It seems silly, but it happens sometimes: a court ruling causes government agencies to change the way they operate; and then a higher court overrules the lower court, making the old modus operandi perfectly legal again.
Such was the case here in Washington regarding warrants for blood draws of people suspected of driving under the influence. In June of 2012, a man was pulled over by a King County sheriff's deputy and had blood drawn for a DUI; and the test showed the presence of alcohol and drugs in his system. After being convicted, the defendant appealed the verdict on the grounds that the warrant police obtained for the blood draw did not give them permission to test the blood sample for intoxicants - and in April of last year, the Washington Court of Appeals agreed. The language in the warrant said and authorized the taking and storing of the blood but did not authorize the testing of it.
That prompted law enforcement agencies across the state to alter and improve the forms they used to apply for warrants to draw and test blood in DUI cases. But late last month, the Washington Supreme Court unanimously overruled the appellate court decision.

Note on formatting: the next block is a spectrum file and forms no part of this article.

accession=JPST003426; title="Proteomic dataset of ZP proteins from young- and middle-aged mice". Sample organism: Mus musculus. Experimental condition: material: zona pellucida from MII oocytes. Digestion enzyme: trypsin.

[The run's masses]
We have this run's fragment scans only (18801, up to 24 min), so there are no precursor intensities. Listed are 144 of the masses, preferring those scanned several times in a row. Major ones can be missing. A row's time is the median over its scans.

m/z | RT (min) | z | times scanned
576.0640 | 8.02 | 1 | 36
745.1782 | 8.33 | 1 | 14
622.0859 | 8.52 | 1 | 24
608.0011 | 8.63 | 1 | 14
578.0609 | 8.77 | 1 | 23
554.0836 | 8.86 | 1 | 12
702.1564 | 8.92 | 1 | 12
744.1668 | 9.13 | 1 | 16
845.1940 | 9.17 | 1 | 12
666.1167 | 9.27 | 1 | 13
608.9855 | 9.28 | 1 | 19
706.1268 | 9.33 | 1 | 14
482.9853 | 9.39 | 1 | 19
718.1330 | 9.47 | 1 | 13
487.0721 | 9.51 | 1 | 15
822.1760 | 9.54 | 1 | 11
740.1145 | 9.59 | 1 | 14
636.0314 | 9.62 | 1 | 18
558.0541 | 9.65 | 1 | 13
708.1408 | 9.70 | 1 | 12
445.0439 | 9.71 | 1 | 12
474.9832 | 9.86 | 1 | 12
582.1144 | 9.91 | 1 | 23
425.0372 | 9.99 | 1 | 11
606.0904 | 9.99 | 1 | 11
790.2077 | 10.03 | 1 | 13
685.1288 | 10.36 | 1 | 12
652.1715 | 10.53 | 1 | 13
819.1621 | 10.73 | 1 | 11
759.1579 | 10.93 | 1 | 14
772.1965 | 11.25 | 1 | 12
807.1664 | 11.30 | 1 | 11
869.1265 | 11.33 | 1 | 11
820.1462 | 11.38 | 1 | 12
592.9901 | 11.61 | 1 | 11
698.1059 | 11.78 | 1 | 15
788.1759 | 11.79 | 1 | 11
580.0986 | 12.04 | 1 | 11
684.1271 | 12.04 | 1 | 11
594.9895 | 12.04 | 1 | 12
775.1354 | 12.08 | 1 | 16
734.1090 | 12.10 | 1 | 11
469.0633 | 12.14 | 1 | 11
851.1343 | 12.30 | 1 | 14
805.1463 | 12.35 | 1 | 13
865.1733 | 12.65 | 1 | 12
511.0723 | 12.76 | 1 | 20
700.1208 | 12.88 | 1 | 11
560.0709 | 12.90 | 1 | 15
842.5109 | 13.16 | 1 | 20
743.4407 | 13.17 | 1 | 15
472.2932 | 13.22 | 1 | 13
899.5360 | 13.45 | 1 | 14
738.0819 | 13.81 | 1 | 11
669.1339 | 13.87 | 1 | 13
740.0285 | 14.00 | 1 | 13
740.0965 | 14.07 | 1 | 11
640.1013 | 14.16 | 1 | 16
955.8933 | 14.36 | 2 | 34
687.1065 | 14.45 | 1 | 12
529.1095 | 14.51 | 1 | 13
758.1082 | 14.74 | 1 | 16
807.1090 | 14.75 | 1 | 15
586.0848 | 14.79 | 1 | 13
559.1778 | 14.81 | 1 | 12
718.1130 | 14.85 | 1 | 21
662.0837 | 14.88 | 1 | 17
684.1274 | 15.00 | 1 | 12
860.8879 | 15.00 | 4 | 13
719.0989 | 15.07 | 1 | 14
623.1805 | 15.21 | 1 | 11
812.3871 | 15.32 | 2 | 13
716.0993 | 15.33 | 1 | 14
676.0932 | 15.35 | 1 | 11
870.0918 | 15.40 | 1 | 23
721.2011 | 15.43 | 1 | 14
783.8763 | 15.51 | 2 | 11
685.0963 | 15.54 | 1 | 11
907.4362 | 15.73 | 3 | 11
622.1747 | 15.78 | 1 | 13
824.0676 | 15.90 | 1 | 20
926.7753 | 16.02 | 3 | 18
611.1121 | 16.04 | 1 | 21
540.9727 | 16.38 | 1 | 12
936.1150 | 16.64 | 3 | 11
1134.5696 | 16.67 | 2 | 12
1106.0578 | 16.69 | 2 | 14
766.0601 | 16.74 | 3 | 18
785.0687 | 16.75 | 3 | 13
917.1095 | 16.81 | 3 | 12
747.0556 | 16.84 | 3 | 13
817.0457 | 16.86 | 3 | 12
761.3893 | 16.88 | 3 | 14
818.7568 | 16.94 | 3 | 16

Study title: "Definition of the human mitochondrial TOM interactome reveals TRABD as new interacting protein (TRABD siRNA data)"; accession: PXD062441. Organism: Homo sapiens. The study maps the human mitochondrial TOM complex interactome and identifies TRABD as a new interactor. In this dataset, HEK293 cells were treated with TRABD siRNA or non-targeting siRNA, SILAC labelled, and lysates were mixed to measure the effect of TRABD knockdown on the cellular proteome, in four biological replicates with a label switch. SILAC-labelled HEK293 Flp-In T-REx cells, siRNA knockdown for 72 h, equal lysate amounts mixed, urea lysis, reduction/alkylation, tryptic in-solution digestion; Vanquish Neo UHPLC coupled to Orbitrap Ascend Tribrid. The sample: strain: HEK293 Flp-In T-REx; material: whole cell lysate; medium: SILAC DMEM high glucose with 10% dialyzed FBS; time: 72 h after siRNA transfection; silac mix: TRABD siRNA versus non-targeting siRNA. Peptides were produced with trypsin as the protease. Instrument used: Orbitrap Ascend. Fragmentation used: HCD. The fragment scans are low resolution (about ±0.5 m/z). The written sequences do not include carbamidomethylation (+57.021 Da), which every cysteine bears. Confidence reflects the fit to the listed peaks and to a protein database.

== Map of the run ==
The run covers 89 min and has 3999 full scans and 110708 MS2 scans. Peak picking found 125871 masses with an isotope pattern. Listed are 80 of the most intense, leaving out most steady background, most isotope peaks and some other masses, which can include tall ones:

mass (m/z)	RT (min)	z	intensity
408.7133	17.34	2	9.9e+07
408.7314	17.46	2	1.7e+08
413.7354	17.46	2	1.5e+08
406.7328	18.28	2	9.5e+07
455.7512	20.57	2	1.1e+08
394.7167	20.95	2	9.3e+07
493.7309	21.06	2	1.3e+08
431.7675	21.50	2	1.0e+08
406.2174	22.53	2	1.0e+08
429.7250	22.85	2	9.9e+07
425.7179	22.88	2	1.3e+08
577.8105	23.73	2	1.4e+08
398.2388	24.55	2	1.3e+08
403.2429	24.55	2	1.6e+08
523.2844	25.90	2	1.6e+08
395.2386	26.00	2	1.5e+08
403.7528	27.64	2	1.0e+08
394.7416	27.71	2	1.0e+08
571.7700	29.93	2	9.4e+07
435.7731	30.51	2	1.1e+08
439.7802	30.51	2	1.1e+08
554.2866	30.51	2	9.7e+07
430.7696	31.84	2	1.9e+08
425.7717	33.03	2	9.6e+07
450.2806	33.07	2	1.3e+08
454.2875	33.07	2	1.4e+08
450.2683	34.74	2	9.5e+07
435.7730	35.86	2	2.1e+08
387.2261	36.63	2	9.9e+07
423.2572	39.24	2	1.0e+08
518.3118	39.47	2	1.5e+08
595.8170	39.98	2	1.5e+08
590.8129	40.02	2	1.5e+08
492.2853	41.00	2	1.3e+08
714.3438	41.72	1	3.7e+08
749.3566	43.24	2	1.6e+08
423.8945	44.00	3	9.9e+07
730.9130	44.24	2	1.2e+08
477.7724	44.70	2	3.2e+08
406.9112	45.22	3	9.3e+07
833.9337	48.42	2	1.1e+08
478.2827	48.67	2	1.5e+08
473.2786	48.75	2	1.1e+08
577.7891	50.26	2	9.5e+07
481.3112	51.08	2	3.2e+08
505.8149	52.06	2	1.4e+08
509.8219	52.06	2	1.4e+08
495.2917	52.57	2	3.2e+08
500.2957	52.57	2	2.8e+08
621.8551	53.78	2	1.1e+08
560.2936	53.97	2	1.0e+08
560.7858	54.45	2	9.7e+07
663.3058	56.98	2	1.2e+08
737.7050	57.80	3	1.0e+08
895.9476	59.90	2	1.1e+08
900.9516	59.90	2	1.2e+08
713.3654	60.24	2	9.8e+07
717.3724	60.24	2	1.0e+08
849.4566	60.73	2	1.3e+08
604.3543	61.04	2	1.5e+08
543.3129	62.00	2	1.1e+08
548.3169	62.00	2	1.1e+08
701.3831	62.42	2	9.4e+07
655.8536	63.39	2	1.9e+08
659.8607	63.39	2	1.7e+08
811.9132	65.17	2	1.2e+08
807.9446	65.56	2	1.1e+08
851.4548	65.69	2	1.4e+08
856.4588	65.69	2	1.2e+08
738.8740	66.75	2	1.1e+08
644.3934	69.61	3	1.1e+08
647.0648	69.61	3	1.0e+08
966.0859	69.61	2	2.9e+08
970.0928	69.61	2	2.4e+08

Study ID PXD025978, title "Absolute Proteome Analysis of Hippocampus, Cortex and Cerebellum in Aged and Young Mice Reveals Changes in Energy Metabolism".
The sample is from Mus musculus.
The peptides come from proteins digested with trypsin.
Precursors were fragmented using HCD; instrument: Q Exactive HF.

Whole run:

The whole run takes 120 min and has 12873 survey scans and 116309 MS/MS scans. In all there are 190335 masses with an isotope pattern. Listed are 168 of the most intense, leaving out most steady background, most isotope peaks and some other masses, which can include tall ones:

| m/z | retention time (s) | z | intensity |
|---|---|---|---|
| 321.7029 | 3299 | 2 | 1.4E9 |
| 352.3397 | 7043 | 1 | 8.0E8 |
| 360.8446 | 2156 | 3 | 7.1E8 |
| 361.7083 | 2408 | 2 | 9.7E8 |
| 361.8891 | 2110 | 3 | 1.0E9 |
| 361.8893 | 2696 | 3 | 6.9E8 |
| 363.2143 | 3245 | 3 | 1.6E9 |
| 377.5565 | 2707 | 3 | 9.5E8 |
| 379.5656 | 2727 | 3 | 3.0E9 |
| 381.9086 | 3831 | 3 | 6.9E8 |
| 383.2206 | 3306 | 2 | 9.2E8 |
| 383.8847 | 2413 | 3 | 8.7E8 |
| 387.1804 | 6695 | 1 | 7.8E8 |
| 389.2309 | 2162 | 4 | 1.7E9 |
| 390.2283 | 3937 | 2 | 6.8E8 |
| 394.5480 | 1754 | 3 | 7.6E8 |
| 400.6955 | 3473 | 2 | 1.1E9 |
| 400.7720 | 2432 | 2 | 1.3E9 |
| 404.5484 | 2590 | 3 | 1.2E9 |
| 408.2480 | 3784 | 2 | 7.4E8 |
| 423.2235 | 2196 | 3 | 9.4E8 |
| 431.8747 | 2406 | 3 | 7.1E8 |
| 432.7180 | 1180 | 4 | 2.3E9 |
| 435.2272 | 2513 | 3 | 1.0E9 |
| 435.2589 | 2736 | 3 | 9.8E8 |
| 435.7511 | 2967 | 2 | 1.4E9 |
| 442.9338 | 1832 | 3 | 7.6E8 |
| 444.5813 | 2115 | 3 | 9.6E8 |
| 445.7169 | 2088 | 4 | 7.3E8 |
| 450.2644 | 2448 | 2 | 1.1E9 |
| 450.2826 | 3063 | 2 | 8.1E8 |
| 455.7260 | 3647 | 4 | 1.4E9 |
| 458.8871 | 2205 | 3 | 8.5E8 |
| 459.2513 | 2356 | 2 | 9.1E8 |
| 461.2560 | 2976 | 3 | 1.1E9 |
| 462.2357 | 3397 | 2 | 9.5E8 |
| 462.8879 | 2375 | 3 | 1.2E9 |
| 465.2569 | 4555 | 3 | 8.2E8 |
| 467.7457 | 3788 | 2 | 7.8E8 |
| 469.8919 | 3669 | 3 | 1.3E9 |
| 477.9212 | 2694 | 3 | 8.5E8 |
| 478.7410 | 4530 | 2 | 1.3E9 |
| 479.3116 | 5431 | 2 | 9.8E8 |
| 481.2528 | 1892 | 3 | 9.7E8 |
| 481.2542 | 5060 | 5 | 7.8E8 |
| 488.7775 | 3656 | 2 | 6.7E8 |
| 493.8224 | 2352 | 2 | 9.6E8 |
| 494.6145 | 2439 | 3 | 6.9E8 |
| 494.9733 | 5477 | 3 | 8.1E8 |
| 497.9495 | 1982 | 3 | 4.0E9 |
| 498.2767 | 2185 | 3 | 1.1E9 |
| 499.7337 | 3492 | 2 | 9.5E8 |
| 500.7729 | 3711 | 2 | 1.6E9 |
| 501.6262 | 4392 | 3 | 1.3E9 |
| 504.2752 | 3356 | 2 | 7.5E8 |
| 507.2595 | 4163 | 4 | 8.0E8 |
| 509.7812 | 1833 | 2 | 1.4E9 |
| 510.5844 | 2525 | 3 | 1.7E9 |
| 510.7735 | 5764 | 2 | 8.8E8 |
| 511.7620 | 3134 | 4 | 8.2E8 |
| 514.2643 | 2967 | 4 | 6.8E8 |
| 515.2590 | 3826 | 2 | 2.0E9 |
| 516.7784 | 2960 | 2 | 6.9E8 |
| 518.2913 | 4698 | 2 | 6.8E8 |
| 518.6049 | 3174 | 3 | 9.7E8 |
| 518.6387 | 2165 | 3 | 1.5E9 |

In , the Supreme Court applied a "commonsense reading" to the original warrant and concluded "that the search warrant authorized testing Martines's blood sample for intoxicants because it authorized a blood draw to obtain evidence of DUI."
That's the frustrating part of the law: in addition to legislators passing new statutes to render the old laws incorrect, courts can also reinterpret the law to mean something else - and then (in effect) "reinterpret it back" to the old way. On the positive side of this, DUI defense attorneys challenged the system and won. The system changed and improved in the process.